The Do’s and Don’ts of Preparing Your Yard for Spring

Spring has finally sprung again, but before your yard can do its best “springing”, there are a few tasks you should do first. To get your lawn and garden looking its best this season, check out our tips below:

Do: Give Your Tools a Tune-Up

Before you bust out the leaf blower, weed whacker, or lawnmower, be sure to check their fluids, change spark plugs, install a new filter, and generally tune them up where needed. They haven’t been used in a few months and will need a little TLC to begin the season.

Do: Spring Cleaning is an Outdoor Task, Too

Getting your lawn and garden areas prepped for new growth begins with gleaning out the old growth. Remove and dead leaves, sticks, and other leftover debris from last season. This also helps your grass and soil absorb fertilizers and nutrients needed for the upcoming seasons.

Do: Fertilize and Prevent Weeds

Once your yard is cleaned, it’s time to fertilize. You should start in early spring by using a combination of fertilizer and pre-emergent product. After six to eight weeks, apply the combination again while adding a broadleaf weed killer. This should keep your lawn free of crabgrass and other weeds.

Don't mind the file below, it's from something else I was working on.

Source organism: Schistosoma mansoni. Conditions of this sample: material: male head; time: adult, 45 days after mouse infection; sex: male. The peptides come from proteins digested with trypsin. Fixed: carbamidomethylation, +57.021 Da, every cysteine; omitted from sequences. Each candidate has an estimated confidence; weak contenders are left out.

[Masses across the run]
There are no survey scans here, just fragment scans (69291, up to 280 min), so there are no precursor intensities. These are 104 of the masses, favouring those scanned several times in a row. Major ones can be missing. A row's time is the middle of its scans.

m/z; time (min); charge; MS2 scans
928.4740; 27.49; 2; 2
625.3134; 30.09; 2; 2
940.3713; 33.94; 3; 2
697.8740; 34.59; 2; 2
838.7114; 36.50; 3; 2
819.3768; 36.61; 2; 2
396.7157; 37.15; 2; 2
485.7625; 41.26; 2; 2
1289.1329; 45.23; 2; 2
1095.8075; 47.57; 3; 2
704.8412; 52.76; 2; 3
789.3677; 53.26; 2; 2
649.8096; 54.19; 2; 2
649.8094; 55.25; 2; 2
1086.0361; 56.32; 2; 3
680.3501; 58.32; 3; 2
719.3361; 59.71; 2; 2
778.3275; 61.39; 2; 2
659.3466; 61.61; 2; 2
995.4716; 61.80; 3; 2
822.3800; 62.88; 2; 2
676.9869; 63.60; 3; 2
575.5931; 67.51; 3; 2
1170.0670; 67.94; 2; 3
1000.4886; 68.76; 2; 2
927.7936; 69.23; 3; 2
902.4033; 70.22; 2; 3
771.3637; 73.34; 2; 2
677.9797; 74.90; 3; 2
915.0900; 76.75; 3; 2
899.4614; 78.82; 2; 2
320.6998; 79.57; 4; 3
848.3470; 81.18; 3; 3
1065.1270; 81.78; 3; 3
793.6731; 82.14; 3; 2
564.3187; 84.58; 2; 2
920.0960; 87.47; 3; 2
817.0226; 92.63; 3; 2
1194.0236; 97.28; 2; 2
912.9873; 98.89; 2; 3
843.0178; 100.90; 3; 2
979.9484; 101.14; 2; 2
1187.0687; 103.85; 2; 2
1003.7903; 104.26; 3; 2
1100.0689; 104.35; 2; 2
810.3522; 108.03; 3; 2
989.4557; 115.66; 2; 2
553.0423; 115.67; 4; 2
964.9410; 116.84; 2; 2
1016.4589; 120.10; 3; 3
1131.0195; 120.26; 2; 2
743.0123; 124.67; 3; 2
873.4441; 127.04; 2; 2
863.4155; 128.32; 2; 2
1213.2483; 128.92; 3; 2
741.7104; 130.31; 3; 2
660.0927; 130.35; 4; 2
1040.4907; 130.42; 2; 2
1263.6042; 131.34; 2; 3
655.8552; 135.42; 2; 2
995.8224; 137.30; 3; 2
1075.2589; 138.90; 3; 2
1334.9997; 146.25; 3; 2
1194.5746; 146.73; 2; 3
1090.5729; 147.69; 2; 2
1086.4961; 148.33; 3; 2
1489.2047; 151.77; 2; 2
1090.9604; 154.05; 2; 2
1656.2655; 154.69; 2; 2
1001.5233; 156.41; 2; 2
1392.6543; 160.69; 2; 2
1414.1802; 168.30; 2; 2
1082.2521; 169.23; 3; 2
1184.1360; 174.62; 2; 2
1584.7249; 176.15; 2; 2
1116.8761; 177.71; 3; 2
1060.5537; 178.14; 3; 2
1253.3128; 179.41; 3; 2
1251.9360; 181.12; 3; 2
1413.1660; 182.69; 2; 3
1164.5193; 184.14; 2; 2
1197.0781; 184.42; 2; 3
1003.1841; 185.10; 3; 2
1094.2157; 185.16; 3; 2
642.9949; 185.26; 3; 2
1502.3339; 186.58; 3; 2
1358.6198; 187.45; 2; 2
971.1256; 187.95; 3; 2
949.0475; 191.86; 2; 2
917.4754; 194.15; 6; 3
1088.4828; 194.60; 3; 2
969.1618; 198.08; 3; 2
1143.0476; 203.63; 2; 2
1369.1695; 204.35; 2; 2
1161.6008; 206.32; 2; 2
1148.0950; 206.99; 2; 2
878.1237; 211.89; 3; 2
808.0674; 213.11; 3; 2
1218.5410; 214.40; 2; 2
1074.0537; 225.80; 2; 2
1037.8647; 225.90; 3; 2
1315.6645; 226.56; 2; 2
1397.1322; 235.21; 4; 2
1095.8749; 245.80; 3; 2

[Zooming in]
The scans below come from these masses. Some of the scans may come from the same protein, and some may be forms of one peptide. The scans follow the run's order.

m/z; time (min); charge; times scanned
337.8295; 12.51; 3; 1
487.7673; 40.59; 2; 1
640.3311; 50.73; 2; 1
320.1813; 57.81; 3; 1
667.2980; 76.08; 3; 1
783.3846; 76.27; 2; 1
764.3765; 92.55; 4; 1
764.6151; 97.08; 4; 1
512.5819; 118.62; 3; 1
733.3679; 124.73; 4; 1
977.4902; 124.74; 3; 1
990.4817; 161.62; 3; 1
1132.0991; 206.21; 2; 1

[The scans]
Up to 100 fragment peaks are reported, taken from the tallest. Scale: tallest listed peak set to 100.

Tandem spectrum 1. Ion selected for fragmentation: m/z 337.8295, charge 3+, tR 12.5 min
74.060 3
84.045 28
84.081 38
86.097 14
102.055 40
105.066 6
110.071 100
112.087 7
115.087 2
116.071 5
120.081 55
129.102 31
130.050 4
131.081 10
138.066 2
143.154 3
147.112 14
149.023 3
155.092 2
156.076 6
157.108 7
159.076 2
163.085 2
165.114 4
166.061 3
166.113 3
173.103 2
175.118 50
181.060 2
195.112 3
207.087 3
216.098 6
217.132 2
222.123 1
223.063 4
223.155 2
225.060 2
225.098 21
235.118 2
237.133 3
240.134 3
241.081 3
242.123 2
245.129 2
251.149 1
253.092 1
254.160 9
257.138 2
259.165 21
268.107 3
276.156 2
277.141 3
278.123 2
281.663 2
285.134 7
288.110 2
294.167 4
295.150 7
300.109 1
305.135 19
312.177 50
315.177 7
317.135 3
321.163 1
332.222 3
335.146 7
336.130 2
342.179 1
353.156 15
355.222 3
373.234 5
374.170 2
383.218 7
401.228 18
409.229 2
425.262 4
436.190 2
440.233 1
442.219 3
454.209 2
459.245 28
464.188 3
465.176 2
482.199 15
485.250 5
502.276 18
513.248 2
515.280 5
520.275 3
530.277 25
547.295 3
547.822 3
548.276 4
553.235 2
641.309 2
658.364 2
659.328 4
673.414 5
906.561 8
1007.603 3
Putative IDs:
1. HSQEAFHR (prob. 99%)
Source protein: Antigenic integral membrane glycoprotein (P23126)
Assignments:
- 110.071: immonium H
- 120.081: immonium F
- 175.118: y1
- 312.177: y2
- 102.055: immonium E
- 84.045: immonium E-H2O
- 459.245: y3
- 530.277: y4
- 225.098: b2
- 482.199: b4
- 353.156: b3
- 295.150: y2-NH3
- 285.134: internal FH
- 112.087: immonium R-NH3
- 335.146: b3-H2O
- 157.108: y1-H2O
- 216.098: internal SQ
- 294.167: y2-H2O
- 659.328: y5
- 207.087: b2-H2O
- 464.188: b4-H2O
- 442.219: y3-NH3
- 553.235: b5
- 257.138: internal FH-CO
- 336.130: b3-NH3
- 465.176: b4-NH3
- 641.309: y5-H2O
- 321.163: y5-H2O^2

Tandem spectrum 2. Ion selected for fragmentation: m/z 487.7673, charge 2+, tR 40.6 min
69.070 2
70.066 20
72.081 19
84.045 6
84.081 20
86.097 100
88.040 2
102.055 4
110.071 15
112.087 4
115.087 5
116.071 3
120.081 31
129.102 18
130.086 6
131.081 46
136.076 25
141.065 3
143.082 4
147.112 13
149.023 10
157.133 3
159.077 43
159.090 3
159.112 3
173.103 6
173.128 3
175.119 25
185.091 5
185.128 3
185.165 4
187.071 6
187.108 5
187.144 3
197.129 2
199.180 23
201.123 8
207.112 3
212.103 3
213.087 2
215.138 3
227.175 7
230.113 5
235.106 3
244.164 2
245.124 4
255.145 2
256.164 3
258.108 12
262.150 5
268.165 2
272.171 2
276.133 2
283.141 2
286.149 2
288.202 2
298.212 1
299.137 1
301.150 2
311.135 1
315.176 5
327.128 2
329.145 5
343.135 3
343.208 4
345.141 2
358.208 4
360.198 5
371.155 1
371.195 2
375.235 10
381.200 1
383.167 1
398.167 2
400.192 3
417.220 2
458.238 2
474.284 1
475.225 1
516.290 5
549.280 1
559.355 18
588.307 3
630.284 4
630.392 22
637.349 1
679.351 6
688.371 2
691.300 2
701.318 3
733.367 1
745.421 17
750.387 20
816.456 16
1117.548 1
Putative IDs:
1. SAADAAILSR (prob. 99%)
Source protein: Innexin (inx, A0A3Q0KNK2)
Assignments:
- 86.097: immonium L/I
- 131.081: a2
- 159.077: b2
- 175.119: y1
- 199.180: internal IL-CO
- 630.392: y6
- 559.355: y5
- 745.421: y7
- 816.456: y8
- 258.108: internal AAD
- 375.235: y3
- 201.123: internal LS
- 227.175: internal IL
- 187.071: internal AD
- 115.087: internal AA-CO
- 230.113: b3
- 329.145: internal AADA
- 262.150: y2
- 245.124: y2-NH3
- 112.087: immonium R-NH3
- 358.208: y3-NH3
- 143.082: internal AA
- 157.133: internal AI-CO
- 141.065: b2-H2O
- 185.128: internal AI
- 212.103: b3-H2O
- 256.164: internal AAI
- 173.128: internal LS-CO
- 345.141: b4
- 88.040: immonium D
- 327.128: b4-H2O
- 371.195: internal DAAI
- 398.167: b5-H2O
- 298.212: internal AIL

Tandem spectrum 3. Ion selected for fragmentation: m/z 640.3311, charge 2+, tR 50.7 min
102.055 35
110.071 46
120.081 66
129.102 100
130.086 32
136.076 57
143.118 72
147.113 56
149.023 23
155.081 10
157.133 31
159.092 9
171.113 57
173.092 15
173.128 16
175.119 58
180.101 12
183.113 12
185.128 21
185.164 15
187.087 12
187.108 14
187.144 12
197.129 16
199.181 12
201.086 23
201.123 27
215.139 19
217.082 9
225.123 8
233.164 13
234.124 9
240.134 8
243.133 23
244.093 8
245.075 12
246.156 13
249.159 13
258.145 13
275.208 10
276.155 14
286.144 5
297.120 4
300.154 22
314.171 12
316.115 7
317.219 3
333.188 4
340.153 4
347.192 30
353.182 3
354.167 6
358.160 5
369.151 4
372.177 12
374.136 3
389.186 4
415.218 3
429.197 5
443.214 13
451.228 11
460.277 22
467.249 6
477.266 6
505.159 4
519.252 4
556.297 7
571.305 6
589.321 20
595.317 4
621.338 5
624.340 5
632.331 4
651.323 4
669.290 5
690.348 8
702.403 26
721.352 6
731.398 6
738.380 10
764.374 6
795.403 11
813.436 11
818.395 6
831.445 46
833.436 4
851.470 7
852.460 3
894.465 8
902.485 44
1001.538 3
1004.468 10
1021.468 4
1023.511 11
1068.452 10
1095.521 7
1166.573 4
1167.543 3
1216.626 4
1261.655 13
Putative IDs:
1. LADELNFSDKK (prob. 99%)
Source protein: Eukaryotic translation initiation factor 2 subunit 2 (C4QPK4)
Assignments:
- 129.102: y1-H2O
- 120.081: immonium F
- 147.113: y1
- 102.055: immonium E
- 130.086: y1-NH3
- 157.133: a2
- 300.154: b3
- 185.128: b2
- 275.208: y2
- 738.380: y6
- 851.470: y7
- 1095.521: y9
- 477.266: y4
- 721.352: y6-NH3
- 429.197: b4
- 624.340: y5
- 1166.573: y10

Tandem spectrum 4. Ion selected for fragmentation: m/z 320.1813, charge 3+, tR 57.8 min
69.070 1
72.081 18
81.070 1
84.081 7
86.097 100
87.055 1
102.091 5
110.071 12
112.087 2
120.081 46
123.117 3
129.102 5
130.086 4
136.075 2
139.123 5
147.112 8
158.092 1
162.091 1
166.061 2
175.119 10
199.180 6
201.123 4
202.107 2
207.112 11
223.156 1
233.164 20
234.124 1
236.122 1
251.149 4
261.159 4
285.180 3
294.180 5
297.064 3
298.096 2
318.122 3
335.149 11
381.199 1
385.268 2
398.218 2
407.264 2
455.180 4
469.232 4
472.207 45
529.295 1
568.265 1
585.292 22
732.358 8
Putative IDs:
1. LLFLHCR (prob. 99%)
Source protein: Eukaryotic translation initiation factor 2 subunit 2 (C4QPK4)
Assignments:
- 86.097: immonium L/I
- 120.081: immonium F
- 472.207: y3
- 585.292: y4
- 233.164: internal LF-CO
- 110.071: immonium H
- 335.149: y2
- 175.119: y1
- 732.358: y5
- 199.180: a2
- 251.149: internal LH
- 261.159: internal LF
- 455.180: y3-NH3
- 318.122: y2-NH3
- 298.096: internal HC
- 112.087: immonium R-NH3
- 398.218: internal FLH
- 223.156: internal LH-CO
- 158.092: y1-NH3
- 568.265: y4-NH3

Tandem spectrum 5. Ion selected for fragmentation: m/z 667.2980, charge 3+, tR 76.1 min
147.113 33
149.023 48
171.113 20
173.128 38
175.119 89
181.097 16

Don’t: Use Pre-emergent in Your Garden

For any weed killers you use in your garden, be sure to read the ingredients carefully. If you should use a pre-emergent by mistake, it is likely that none of your seeded garden plants will emerge. (That’s the pre-emergent’s job, after all.)

Do: Start Mowing Early

For a thick summer lawn, mow early and often in the spring. Letting grass grow tall, then cutting it short damages the root system. Instead, mow every 5 days or so (depending on the weather) and raise the mowing deck up to about 3 to 4 inches to help promote a healthy, thick lawn.

Do: Trim Bushes and Trees

Especially on bigger trees and bushes (you might need to hire a professional trimmer) it can be tough to recognize dead or dying branches as they develop leaves. Clear away dead branches in early spring when the trees are budding and decaying limbs are easier to identify.

Don’t: Seed Your Lawn if You’ve Already Treated it for Weeds

You may want to wait for Fall to seed the lawn. Just as with your garden, the weed killers used for lawns often include a pre-emergent, so if you’ve already treated the entire lawn with weed killer, your attempts to fill any bare patch likely won’t bear fruit. If you do notice these spots before fertilizing and treating for weeds, go ahead and find a patching seed mix.

Pick up everything you need for your lawn and garden at Mimbach Fleet Supply.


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